Minister to investigate reports of mistreatment of Glasgow asylum seekers
Categories: Articles:Asylum & Refugees |
Published: 06/07/2016 |
A Conservative minister has pledged to investigate reports of the ill-treatment of asylum seekers in Glasgow. Home Office minister James Brokenshire said that he would probe claims that some cannot lock the doors of their accommodation. The vow came as SNP MP Chris Stephens raised concerns about what have been described as 'horrific' conditions. (Kate Devlin, The Herald Scotland)
Earlier this year the Home Secretary Theresa May was forced to admit she had never visited asylum seekers' accommodation as she was confronted with pictures of sewage leaking through a sink in a Glasgow flat.
Members of the Commons Home Affairs Committee also had to give a man £5 to buy a lightbulb after discovering that his bedroom had been in darkness for weeks and that he "had to go into the bathroom to read his book"
The outsourcing giant Serco holds the contract to house asylum seekers and uses the subcontractors Orchard and Shipman. Serco has insisted that all 1,860 properties it provides in Glasgow meet Home Office standards and are among some of the most heavily inspected properties in the sector.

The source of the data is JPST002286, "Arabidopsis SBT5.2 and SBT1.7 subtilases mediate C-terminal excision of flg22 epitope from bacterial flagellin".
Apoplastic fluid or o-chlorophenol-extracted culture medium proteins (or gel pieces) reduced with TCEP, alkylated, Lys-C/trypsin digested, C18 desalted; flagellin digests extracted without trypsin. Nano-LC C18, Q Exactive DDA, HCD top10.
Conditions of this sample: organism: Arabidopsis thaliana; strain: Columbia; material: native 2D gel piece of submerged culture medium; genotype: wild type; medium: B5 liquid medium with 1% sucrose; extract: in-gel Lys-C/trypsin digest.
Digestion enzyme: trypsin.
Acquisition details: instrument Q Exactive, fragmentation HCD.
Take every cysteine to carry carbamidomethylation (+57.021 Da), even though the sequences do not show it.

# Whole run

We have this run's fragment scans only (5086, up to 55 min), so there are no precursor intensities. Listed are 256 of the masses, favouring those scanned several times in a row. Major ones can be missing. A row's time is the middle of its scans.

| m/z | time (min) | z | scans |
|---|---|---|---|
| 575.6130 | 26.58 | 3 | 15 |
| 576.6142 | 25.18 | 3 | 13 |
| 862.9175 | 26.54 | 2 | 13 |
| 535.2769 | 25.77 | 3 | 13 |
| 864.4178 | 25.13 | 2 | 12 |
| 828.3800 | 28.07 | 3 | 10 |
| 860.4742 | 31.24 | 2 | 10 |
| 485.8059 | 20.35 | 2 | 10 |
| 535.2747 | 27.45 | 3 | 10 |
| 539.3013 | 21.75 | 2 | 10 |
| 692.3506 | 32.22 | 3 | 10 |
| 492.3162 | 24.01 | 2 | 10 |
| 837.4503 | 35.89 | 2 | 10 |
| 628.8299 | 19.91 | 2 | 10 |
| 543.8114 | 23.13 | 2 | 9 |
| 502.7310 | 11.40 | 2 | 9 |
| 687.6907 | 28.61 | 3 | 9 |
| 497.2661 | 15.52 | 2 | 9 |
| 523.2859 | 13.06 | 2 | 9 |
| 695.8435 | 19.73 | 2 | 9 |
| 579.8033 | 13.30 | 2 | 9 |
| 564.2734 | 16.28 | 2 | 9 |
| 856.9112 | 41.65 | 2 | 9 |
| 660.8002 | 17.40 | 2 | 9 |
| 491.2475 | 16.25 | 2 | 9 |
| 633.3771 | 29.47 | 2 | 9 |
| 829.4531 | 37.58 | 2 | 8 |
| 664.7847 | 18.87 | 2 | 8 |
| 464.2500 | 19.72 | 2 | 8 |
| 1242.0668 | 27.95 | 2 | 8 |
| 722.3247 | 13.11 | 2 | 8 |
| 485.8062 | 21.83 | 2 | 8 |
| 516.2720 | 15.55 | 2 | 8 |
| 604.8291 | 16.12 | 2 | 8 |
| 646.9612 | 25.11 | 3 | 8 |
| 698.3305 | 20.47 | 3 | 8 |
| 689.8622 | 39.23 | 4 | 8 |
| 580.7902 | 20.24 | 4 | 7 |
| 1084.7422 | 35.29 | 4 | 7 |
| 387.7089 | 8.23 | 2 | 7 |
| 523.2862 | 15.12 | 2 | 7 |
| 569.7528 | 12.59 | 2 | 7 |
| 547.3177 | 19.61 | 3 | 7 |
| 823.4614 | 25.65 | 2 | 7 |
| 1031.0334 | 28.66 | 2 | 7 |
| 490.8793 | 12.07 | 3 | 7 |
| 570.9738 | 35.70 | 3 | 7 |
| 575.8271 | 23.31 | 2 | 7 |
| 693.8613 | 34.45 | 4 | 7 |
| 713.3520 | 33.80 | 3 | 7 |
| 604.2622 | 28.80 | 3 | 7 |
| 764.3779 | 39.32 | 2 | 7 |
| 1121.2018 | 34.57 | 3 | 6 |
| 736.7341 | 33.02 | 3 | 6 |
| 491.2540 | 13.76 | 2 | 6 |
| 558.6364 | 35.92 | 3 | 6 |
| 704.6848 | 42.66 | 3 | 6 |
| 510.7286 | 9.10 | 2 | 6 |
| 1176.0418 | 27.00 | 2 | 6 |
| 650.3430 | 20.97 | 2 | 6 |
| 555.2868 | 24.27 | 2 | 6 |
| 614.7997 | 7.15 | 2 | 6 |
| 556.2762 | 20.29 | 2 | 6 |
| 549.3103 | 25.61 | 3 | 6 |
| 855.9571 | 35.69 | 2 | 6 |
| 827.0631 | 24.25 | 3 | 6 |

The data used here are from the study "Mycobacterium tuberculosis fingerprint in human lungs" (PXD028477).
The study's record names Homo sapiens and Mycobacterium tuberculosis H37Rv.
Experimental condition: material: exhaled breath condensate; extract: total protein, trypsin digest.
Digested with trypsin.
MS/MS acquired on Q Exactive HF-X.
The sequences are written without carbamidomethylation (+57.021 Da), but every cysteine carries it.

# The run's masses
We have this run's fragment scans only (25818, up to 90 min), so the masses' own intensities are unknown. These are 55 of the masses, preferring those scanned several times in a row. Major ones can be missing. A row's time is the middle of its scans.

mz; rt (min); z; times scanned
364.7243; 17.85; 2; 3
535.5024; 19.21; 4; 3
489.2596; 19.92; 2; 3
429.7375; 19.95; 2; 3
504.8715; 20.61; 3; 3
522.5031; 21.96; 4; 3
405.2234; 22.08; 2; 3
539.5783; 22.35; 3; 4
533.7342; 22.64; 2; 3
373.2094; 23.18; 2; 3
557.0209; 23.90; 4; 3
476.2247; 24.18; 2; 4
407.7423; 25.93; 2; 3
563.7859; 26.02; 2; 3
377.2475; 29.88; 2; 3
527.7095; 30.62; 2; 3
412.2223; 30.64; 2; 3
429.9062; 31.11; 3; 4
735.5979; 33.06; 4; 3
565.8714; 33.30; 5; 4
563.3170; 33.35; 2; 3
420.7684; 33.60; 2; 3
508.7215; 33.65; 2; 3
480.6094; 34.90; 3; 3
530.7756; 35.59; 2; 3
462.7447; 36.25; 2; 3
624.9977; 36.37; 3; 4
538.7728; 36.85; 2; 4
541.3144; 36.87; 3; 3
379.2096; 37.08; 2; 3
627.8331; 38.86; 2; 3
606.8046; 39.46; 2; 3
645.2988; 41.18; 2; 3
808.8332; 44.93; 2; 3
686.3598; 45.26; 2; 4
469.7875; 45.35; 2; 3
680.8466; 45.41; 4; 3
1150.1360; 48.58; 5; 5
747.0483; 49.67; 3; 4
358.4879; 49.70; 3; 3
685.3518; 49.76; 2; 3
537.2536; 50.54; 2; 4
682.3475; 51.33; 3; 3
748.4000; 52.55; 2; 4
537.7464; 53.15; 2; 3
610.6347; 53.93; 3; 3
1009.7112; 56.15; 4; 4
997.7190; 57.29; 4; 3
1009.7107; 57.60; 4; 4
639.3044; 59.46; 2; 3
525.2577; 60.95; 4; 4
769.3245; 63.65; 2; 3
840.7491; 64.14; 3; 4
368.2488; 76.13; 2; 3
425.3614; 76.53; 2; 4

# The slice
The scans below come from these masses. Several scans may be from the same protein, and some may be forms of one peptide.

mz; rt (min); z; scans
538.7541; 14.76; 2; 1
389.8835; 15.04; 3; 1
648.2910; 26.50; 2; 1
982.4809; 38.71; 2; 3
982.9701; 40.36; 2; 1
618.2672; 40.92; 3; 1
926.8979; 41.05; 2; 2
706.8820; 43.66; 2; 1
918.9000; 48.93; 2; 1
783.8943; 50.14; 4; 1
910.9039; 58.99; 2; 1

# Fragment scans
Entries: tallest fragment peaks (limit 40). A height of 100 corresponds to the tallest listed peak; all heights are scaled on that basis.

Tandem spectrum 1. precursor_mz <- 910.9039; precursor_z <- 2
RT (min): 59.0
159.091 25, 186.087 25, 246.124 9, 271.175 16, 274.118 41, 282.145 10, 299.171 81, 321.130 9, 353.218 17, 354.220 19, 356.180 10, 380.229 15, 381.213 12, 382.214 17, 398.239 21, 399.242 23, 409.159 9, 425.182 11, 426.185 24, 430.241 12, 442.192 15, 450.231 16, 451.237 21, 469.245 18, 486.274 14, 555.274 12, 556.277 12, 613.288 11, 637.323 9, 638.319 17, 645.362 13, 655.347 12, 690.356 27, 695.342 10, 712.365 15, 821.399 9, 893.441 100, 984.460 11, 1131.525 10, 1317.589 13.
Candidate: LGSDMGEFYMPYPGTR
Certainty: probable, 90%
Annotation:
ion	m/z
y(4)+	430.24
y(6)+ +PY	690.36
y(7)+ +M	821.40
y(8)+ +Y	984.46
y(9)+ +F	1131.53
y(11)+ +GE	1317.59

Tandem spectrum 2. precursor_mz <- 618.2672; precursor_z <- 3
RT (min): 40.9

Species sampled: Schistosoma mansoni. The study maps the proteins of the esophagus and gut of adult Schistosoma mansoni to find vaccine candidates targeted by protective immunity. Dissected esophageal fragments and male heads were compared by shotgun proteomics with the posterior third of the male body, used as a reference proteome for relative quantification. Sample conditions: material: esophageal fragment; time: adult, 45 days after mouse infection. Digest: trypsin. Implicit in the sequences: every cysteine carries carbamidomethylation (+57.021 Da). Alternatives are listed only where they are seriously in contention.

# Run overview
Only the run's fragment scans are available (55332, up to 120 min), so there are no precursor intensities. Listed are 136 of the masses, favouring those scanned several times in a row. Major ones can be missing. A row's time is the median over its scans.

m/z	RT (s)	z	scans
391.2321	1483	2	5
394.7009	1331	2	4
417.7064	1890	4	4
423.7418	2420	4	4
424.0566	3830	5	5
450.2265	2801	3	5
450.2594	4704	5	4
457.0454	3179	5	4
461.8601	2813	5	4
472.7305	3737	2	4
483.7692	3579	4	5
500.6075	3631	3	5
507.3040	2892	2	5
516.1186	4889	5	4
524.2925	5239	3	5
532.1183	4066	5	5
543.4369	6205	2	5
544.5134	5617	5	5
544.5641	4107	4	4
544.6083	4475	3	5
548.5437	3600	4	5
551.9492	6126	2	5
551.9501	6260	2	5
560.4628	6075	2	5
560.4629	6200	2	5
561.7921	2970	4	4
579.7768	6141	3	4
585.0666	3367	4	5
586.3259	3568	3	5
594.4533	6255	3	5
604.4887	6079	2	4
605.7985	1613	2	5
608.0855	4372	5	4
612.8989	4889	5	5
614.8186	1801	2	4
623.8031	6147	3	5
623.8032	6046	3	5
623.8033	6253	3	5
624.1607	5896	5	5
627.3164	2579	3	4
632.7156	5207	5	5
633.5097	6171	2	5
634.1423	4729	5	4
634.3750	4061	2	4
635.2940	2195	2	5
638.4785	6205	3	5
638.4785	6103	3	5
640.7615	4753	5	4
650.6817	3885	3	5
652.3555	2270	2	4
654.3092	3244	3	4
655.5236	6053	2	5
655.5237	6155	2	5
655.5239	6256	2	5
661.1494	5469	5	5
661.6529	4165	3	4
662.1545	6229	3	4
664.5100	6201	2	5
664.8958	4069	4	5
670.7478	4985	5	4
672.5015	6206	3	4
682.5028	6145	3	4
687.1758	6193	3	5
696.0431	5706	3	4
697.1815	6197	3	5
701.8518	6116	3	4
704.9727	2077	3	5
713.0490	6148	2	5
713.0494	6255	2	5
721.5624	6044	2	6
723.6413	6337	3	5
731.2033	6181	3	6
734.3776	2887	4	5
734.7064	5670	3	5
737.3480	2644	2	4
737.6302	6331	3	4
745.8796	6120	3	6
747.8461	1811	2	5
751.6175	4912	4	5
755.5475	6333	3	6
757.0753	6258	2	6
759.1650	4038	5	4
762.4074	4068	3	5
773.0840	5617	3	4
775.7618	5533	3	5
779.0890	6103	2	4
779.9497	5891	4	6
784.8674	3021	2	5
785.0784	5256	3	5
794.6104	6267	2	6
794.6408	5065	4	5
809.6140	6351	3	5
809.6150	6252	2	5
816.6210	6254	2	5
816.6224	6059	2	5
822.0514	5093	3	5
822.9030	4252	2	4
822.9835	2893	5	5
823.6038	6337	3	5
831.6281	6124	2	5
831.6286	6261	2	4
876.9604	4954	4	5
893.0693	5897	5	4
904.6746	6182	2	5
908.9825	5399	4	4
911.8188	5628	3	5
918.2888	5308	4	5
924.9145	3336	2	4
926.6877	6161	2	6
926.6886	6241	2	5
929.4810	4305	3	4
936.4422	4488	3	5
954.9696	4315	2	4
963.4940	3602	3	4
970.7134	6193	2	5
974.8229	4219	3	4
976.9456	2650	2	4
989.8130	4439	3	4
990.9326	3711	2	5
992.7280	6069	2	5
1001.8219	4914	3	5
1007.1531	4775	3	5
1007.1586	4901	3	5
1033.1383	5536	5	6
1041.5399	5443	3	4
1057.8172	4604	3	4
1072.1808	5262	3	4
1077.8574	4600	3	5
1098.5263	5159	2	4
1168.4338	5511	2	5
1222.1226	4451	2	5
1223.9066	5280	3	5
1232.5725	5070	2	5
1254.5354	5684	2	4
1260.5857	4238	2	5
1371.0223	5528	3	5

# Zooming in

Mr Brokenshire said that he was “very happy to look into” reports that some asylum seekers could not lock their doors. He also promised to “reflect upon” how inspections are carried out.
Mr Stephens demanded reforms, warning that some asylum seekers were being left terrified by the process, during a debate on the issue in Westminster Hall.
Keith Vaz, the Labour chairman of the Home Affairs committee, also attended the debate to ask why Glasgow did not receive more support from other councils across the UK. Mr Vaz told MPs: “Glasgow is top of the list for the entire UK. Other local authorities in the South East are not doing enough, why can’t they take more (asylum seekers) to ease the pressure on Glasgow?”
Mr Brokenshire said that there were ongoing discussions with other councils, in Scotland and across the rest of the UK. The minister said that all asylum seekers should be treated with “dignity and respect” and housed in safe and clean accommodation. Read more here
Read the full debate on Hansard here
Return to previous page